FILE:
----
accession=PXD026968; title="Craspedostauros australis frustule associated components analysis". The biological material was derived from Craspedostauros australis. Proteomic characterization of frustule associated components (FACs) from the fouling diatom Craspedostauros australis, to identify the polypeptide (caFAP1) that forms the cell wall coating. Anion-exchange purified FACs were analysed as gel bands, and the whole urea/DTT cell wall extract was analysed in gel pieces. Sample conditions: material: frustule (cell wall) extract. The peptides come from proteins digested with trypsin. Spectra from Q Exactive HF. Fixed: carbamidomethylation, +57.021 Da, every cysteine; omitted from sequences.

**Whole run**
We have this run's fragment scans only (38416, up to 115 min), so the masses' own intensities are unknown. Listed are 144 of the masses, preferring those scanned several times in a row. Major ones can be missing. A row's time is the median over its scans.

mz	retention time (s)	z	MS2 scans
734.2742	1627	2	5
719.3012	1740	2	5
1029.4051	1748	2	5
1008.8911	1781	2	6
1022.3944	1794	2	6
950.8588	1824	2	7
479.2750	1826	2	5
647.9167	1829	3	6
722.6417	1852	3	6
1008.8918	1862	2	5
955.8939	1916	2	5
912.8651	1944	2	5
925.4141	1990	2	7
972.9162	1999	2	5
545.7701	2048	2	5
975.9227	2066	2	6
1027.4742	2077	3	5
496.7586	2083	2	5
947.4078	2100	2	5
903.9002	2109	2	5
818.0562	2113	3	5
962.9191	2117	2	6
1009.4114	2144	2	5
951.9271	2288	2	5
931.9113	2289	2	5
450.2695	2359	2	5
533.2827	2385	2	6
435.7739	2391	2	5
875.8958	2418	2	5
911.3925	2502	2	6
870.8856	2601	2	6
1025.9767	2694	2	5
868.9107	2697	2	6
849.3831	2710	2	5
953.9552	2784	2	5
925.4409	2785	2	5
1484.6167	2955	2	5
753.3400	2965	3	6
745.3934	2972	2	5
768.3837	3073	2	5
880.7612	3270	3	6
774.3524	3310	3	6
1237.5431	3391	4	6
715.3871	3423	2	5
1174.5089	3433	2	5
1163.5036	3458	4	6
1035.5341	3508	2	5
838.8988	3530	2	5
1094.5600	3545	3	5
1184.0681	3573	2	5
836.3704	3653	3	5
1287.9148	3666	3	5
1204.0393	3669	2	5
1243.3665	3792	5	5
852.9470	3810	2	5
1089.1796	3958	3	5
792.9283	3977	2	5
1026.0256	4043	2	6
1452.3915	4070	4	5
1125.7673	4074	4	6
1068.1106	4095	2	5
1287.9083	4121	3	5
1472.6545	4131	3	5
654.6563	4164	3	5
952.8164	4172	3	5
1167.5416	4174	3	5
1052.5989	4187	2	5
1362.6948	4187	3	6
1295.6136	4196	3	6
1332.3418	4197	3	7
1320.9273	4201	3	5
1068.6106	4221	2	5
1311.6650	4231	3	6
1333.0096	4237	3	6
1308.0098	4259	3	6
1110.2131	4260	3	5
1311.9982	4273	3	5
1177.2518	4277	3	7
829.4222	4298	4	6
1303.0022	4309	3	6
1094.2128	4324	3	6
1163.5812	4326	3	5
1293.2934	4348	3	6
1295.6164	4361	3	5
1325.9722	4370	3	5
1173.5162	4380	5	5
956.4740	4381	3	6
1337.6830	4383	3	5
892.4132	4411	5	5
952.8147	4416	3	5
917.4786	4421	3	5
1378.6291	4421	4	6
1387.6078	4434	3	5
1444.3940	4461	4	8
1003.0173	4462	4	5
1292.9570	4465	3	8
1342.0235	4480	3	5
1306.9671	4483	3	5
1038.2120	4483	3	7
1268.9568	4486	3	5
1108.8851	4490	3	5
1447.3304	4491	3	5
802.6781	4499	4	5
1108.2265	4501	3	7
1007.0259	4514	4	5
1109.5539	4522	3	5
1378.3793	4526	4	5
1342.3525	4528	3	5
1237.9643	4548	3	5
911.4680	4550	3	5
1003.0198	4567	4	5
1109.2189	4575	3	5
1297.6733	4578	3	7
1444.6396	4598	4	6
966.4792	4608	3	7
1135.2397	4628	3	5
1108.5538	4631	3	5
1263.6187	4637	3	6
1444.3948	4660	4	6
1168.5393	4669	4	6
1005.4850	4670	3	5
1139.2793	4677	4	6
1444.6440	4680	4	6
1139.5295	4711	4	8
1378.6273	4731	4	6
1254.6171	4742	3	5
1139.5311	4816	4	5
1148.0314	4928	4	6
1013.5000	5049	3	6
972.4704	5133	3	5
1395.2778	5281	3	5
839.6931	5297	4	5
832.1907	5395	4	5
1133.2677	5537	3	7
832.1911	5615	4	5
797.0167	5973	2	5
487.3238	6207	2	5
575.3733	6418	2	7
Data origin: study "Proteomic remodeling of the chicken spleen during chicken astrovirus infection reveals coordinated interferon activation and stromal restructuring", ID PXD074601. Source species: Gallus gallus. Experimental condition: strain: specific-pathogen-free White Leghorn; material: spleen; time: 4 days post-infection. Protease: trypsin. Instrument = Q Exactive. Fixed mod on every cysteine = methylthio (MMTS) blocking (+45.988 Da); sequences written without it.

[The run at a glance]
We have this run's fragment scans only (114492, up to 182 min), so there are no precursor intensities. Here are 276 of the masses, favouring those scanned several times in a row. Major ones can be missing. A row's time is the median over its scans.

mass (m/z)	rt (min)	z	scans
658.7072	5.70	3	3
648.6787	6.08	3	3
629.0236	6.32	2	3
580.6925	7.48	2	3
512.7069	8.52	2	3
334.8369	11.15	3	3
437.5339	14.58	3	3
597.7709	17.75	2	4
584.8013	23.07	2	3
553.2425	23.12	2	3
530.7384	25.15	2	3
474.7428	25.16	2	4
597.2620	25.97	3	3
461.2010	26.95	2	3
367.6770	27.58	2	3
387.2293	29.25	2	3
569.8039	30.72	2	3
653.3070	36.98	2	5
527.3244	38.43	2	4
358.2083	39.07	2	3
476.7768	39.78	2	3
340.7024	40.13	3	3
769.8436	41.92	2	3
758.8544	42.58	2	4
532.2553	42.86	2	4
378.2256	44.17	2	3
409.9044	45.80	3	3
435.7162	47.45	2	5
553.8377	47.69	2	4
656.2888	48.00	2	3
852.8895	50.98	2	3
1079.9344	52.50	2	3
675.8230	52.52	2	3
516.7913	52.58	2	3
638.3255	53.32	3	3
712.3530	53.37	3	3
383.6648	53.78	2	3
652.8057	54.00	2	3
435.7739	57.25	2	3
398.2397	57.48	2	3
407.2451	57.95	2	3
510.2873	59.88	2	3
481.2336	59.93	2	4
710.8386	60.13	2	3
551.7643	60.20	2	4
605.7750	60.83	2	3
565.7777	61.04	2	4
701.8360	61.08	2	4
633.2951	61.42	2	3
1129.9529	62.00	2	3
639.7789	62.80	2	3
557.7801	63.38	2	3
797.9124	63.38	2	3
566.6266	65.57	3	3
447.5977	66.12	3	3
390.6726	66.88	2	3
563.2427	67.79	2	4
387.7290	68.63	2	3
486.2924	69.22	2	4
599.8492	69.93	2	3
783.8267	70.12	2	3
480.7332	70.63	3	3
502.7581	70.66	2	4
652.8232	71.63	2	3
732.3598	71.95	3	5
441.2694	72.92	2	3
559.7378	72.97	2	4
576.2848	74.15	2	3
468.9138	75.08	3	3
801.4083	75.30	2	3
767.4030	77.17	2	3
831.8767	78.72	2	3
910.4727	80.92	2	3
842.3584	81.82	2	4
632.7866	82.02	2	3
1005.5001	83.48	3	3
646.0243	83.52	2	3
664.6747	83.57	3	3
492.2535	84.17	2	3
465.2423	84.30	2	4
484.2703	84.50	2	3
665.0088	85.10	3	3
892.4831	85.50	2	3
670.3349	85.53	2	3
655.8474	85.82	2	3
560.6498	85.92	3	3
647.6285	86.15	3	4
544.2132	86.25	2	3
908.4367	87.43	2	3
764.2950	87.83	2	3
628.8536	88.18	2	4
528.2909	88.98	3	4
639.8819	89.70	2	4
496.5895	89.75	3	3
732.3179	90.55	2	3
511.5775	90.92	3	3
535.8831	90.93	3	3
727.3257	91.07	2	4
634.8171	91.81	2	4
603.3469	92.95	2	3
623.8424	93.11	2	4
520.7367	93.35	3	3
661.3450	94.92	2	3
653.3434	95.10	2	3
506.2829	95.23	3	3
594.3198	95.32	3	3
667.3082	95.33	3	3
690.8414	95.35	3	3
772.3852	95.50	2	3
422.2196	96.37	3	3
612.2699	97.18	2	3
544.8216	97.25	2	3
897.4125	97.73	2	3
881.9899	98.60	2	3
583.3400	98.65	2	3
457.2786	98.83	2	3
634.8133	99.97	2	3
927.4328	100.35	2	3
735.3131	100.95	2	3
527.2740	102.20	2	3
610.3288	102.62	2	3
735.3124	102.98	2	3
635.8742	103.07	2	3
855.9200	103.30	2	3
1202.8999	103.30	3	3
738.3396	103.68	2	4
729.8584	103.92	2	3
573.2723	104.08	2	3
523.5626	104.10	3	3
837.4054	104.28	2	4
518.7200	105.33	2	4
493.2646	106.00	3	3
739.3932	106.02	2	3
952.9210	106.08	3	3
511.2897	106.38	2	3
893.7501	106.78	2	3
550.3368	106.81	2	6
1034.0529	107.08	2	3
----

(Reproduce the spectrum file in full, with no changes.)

accession=PXD026968; title="Craspedostauros australis frustule associated components analysis". The biological material was derived from Craspedostauros australis. Proteomic characterization of frustule associated components (FACs) from the fouling diatom Craspedostauros australis, to identify the polypeptide (caFAP1) that forms the cell wall coating. Anion-exchange purified FACs were analysed as gel bands, and the whole urea/DTT cell wall extract was analysed in gel pieces. Sample conditions: material: frustule (cell wall) extract. The peptides come from proteins digested with trypsin. Spectra from Q Exactive HF. Fixed: carbamidomethylation, +57.021 Da, every cysteine; omitted from sequences.

**Whole run**
We have this run's fragment scans only (38416, up to 115 min), so the masses' own intensities are unknown. Listed are 144 of the masses, preferring those scanned several times in a row. Major ones can be missing. A row's time is the median over its scans.

mz	retention time (s)	z	MS2 scans
734.2742	1627	2	5
719.3012	1740	2	5
1029.4051	1748	2	5
1008.8911	1781	2	6
1022.3944	1794	2	6
950.8588	1824	2	7
479.2750	1826	2	5
647.9167	1829	3	6
722.6417	1852	3	6
1008.8918	1862	2	5
955.8939	1916	2	5
912.8651	1944	2	5
925.4141	1990	2	7
972.9162	1999	2	5
545.7701	2048	2	5
975.9227	2066	2	6
1027.4742	2077	3	5
496.7586	2083	2	5
947.4078	2100	2	5
903.9002	2109	2	5
818.0562	2113	3	5
962.9191	2117	2	6
1009.4114	2144	2	5
951.9271	2288	2	5
931.9113	2289	2	5
450.2695	2359	2	5
533.2827	2385	2	6
435.7739	2391	2	5
875.8958	2418	2	5
911.3925	2502	2	6
870.8856	2601	2	6
1025.9767	2694	2	5
868.9107	2697	2	6
849.3831	2710	2	5
953.9552	2784	2	5
925.4409	2785	2	5
1484.6167	2955	2	5
753.3400	2965	3	6
745.3934	2972	2	5
768.3837	3073	2	5
880.7612	3270	3	6
774.3524	3310	3	6
1237.5431	3391	4	6
715.3871	3423	2	5
1174.5089	3433	2	5
1163.5036	3458	4	6
1035.5341	3508	2	5
838.8988	3530	2	5
1094.5600	3545	3	5
1184.0681	3573	2	5
836.3704	3653	3	5
1287.9148	3666	3	5
1204.0393	3669	2	5
1243.3665	3792	5	5
852.9470	3810	2	5
1089.1796	3958	3	5
792.9283	3977	2	5
1026.0256	4043	2	6
1452.3915	4070	4	5
1125.7673	4074	4	6
1068.1106	4095	2	5
1287.9083	4121	3	5
1472.6545	4131	3	5
654.6563	4164	3	5
952.8164	4172	3	5
1167.5416	4174	3	5
1052.5989	4187	2	5
1362.6948	4187	3	6
1295.6136	4196	3	6
1332.3418	4197	3	7
1320.9273	4201	3	5
1068.6106	4221	2	5
1311.6650	4231	3	6
1333.0096	4237	3	6
1308.0098	4259	3	6
1110.2131	4260	3	5
1311.9982	4273	3	5
1177.2518	4277	3	7
829.4222	4298	4	6
1303.0022	4309	3	6
1094.2128	4324	3	6
1163.5812	4326	3	5
1293.2934	4348	3	6
1295.6164	4361	3	5
1325.9722	4370	3	5
1173.5162	4380	5	5
956.4740	4381	3	6
1337.6830	4383	3	5
892.4132	4411	5	5
952.8147	4416	3	5
917.4786	4421	3	5
1378.6291	4421	4	6
1387.6078	4434	3	5
1444.3940	4461	4	8
1003.0173	4462	4	5
1292.9570	4465	3	8
1342.0235	4480	3	5
1306.9671	4483	3	5
1038.2120	4483	3	7
1268.9568	4486	3	5
1108.8851	4490	3	5
1447.3304	4491	3	5
802.6781	4499	4	5
1108.2265	4501	3	7
1007.0259	4514	4	5
1109.5539	4522	3	5
1378.3793	4526	4	5
1342.3525	4528	3	5
1237.9643	4548	3	5
911.4680	4550	3	5
1003.0198	4567	4	5
1109.2189	4575	3	5
1297.6733	4578	3	7
1444.6396	4598	4	6
966.4792	4608	3	7
1135.2397	4628	3	5
1108.5538	4631	3	5
1263.6187	4637	3	6
1444.3948	4660	4	6
1168.5393	4669	4	6
1005.4850	4670	3	5
1139.2793	4677	4	6
1444.6440	4680	4	6
1139.5295	4711	4	8
1378.6273	4731	4	6
1254.6171	4742	3	5
1139.5311	4816	4	5
1148.0314	4928	4	6
1013.5000	5049	3	6
972.4704	5133	3	5
1395.2778	5281	3	5
839.6931	5297	4	5
832.1907	5395	4	5
1133.2677	5537	3	7
832.1911	5615	4	5
797.0167	5973	2	5
487.3238	6207	2	5
575.3733	6418	2	7
Data origin: study "Proteomic remodeling of the chicken spleen during chicken astrovirus infection reveals coordinated interferon activation and stromal restructuring", ID PXD074601. Source species: Gallus gallus. Experimental condition: strain: specific-pathogen-free White Leghorn; material: spleen; time: 4 days post-infection. Protease: trypsin. Instrument = Q Exactive. Fixed mod on every cysteine = methylthio (MMTS) blocking (+45.988 Da); sequences written without it.

[The run at a glance]
We have this run's fragment scans only (114492, up to 182 min), so there are no precursor intensities. Here are 276 of the masses, favouring those scanned several times in a row. Major ones can be missing. A row's time is the median over its scans.

mass (m/z)	rt (min)	z	scans
658.7072	5.70	3	3
648.6787	6.08	3	3
629.0236	6.32	2	3
580.6925	7.48	2	3
512.7069	8.52	2	3
334.8369	11.15	3	3
437.5339	14.58	3	3
597.7709	17.75	2	4
584.8013	23.07	2	3
553.2425	23.12	2	3
530.7384	25.15	2	3
474.7428	25.16	2	4
597.2620	25.97	3	3
461.2010	26.95	2	3
367.6770	27.58	2	3
387.2293	29.25	2	3
569.8039	30.72	2	3
653.3070	36.98	2	5
527.3244	38.43	2	4
358.2083	39.07	2	3
476.7768	39.78	2	3
340.7024	40.13	3	3
769.8436	41.92	2	3
758.8544	42.58	2	4
532.2553	42.86	2	4
378.2256	44.17	2	3
409.9044	45.80	3	3
435.7162	47.45	2	5
553.8377	47.69	2	4
656.2888	48.00	2	3
852.8895	50.98	2	3
1079.9344	52.50	2	3
675.8230	52.52	2	3
516.7913	52.58	2	3
638.3255	53.32	3	3
712.3530	53.37	3	3
383.6648	53.78	2	3
652.8057	54.00	2	3
435.7739	57.25	2	3
398.2397	57.48	2	3
407.2451	57.95	2	3
510.2873	59.88	2	3
481.2336	59.93	2	4
710.8386	60.13	2	3
551.7643	60.20	2	4
605.7750	60.83	2	3
565.7777	61.04	2	4
701.8360	61.08	2	4
633.2951	61.42	2	3
1129.9529	62.00	2	3
639.7789	62.80	2	3
557.7801	63.38	2	3
797.9124	63.38	2	3
566.6266	65.57	3	3
447.5977	66.12	3	3
390.6726	66.88	2	3
563.2427	67.79	2	4
387.7290	68.63	2	3
486.2924	69.22	2	4
599.8492	69.93	2	3
783.8267	70.12	2	3
480.7332	70.63	3	3
502.7581	70.66	2	4
652.8232	71.63	2	3
732.3598	71.95	3	5
441.2694	72.92	2	3
559.7378	72.97	2	4
576.2848	74.15	2	3
468.9138	75.08	3	3
801.4083	75.30	2	3
767.4030	77.17	2	3
831.8767	78.72	2	3
910.4727	80.92	2	3
842.3584	81.82	2	4
632.7866	82.02	2	3
1005.5001	83.48	3	3
646.0243	83.52	2	3
664.6747	83.57	3	3
492.2535	84.17	2	3
465.2423	84.30	2	4
484.2703	84.50	2	3
665.0088	85.10	3	3
892.4831	85.50	2	3
670.3349	85.53	2	3
655.8474	85.82	2	3
560.6498	85.92	3	3
647.6285	86.15	3	4
544.2132	86.25	2	3
908.4367	87.43	2	3
764.2950	87.83	2	3
628.8536	88.18	2	4
528.2909	88.98	3	4
639.8819	89.70	2	4
496.5895	89.75	3	3
732.3179	90.55	2	3
511.5775	90.92	3	3
535.8831	90.93	3	3
727.3257	91.07	2	4
634.8171	91.81	2	4
603.3469	92.95	2	3
623.8424	93.11	2	4
520.7367	93.35	3	3
661.3450	94.92	2	3
653.3434	95.10	2	3
506.2829	95.23	3	3
594.3198	95.32	3	3
667.3082	95.33	3	3
690.8414	95.35	3	3
772.3852	95.50	2	3
422.2196	96.37	3	3
612.2699	97.18	2	3
544.8216	97.25	2	3
897.4125	97.73	2	3
881.9899	98.60	2	3
583.3400	98.65	2	3
457.2786	98.83	2	3
634.8133	99.97	2	3
927.4328	100.35	2	3
735.3131	100.95	2	3
527.2740	102.20	2	3
610.3288	102.62	2	3
735.3124	102.98	2	3
635.8742	103.07	2	3
855.9200	103.30	2	3
1202.8999	103.30	3	3
738.3396	103.68	2	4
729.8584	103.92	2	3
573.2723	104.08	2	3
523.5626	104.10	3	3
837.4054	104.28	2	4
518.7200	105.33	2	4
493.2646	106.00	3	3
739.3932	106.02	2	3
952.9210	106.08	3	3
511.2897	106.38	2	3
893.7501	106.78	2	3
550.3368	106.81	2	6
1034.0529	107.08	2	3